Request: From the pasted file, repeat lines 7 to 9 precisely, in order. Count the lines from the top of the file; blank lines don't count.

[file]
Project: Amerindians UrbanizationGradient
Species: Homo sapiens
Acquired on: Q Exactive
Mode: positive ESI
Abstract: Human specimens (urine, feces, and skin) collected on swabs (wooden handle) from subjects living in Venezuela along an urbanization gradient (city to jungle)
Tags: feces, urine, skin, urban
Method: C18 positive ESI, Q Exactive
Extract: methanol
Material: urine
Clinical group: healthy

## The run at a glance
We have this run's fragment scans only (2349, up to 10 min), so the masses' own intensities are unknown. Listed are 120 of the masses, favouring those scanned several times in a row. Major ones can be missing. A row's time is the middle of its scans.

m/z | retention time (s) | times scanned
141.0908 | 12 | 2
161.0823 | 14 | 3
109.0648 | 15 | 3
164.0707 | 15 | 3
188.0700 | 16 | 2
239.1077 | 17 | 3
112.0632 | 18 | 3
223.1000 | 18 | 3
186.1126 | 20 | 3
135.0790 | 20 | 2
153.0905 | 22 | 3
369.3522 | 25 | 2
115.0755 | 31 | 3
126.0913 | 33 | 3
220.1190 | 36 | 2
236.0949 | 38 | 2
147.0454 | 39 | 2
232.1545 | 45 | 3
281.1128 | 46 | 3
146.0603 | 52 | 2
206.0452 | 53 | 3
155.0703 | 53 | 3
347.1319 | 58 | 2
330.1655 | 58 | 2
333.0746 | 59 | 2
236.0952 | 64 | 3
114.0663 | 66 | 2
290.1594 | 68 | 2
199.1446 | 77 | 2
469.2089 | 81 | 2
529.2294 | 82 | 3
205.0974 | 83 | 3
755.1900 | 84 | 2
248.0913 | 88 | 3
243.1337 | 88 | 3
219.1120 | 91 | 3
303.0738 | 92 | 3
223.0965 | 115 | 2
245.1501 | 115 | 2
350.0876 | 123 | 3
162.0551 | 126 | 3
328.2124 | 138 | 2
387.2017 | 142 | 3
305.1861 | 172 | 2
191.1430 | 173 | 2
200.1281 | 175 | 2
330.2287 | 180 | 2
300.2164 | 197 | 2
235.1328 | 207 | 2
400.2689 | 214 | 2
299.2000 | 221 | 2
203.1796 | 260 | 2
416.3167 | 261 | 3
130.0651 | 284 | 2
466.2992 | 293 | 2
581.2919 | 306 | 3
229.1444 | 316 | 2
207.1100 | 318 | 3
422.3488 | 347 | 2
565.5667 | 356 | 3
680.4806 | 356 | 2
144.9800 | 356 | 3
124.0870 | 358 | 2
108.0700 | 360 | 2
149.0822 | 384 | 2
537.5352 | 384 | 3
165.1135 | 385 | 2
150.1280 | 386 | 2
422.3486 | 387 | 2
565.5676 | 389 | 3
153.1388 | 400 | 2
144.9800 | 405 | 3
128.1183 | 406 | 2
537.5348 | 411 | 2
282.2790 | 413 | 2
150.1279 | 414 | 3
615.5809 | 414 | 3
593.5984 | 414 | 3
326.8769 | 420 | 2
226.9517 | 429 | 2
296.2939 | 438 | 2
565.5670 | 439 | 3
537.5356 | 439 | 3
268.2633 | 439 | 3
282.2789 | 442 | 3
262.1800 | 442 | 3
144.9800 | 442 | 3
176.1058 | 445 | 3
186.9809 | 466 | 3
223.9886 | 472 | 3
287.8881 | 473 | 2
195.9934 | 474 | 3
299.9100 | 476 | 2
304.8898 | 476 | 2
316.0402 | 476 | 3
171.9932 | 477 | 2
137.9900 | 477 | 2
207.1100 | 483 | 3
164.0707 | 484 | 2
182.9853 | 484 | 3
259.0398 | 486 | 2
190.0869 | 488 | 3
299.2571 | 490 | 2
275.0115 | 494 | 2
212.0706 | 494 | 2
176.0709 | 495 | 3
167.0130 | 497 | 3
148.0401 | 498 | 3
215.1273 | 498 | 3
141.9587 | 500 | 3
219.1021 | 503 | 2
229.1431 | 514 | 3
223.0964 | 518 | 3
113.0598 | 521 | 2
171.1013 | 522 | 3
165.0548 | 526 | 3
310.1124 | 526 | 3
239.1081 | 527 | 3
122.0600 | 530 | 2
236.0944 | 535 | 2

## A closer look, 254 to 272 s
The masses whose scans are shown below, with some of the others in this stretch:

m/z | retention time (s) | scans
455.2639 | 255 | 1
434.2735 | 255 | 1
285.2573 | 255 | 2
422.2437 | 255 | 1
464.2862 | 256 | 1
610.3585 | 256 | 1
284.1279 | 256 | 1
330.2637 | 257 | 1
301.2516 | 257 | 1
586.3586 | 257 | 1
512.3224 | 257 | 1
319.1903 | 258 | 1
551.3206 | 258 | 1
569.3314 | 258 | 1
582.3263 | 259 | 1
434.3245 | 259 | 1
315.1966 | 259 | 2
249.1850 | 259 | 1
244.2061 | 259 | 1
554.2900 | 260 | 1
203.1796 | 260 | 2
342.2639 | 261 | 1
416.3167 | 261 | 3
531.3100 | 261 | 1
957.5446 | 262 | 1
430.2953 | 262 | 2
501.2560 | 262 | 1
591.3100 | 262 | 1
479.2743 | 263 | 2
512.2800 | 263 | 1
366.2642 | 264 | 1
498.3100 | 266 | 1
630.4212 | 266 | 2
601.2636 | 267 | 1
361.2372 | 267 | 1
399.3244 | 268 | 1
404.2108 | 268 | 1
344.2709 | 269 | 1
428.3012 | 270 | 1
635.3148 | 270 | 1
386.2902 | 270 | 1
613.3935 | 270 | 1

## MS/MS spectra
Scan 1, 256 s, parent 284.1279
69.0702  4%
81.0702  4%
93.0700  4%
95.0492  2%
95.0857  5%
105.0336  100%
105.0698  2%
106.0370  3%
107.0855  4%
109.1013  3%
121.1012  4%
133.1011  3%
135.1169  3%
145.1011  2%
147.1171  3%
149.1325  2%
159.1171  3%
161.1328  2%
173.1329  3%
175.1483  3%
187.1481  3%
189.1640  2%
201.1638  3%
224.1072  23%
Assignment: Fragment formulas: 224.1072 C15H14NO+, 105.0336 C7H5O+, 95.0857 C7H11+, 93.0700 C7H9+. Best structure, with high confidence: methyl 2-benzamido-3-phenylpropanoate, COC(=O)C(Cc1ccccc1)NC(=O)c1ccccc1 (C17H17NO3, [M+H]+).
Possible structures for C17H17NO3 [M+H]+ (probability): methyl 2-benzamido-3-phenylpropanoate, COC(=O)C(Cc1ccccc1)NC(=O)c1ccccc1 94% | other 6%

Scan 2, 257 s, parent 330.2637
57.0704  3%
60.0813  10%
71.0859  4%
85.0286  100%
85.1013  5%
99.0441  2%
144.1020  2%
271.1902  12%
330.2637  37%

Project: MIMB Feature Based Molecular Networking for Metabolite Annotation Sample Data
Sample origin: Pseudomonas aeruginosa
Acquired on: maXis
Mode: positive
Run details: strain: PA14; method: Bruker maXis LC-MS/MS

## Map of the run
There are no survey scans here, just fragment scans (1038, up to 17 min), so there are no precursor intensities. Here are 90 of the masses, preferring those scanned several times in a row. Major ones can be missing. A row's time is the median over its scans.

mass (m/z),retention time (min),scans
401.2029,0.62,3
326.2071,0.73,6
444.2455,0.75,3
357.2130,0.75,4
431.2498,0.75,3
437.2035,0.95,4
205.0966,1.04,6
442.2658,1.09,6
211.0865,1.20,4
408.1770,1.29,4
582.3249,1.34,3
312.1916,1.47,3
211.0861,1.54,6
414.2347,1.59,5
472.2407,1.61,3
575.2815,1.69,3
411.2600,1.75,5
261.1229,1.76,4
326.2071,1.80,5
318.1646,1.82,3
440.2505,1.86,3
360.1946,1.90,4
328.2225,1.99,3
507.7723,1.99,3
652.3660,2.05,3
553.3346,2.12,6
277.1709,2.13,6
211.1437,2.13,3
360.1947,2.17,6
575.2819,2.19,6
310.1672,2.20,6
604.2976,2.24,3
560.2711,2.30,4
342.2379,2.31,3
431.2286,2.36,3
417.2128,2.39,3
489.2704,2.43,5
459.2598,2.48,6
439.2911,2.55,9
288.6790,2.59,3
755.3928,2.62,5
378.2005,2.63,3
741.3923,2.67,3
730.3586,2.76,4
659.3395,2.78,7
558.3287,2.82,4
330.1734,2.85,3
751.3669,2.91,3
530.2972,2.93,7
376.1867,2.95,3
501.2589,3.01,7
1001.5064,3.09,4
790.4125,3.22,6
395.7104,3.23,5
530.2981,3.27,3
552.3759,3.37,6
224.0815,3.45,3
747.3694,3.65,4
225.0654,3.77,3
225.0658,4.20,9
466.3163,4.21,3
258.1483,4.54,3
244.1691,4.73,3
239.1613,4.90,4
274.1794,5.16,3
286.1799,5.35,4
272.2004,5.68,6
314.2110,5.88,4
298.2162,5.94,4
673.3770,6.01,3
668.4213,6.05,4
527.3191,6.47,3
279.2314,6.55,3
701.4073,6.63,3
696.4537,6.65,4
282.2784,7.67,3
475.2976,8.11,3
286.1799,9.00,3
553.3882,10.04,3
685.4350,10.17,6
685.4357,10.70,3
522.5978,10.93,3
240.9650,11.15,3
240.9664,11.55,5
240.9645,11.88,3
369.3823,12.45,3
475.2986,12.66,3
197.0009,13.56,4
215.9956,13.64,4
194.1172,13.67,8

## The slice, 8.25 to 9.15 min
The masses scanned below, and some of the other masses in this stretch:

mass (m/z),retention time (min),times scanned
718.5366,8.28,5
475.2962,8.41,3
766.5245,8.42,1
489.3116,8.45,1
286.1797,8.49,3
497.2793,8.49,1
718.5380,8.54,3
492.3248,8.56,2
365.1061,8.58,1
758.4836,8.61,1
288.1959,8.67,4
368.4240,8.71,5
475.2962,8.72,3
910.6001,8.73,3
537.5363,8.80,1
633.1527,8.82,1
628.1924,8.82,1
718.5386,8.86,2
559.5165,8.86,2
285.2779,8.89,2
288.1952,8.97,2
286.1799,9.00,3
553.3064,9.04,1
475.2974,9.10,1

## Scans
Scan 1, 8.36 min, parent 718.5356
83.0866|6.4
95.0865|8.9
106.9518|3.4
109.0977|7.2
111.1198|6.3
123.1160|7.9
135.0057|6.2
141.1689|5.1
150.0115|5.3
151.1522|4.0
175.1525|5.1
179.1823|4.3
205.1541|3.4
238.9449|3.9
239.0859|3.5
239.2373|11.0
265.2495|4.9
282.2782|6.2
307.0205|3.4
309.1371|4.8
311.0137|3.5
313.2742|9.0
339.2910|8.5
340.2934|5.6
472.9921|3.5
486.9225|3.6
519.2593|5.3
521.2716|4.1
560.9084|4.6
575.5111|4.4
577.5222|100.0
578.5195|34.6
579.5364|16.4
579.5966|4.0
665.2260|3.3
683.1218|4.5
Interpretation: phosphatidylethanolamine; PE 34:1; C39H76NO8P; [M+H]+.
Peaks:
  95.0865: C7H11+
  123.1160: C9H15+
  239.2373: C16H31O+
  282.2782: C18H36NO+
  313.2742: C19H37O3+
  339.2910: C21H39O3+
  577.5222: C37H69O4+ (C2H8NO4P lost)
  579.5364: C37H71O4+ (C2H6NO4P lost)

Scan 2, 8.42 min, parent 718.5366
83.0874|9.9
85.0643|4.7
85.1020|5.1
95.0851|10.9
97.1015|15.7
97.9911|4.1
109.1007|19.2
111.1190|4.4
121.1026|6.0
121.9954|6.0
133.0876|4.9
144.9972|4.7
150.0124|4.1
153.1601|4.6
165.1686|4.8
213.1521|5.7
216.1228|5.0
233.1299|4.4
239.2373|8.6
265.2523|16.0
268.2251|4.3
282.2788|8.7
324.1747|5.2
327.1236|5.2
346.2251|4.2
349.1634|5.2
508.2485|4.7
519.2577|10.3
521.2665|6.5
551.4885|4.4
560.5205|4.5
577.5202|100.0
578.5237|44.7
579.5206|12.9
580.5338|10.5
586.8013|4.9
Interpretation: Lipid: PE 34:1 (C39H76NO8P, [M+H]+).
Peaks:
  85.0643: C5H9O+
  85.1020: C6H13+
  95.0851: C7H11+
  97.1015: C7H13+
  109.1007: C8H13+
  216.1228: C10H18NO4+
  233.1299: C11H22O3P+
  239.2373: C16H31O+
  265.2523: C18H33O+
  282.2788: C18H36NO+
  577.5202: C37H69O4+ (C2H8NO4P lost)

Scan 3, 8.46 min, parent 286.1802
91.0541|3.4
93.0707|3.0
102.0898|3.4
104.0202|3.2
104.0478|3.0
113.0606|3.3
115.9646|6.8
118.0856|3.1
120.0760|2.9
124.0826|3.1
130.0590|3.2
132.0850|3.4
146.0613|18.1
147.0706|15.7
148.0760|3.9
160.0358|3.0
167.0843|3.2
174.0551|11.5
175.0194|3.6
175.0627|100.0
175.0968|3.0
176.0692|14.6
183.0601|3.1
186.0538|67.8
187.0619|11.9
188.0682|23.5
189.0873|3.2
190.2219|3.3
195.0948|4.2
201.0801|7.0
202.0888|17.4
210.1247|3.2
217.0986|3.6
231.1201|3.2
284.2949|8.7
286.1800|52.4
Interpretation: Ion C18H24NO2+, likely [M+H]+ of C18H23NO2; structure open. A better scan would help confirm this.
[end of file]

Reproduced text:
Method: C18 positive ESI, Q Exactive
Extract: methanol
Material: urine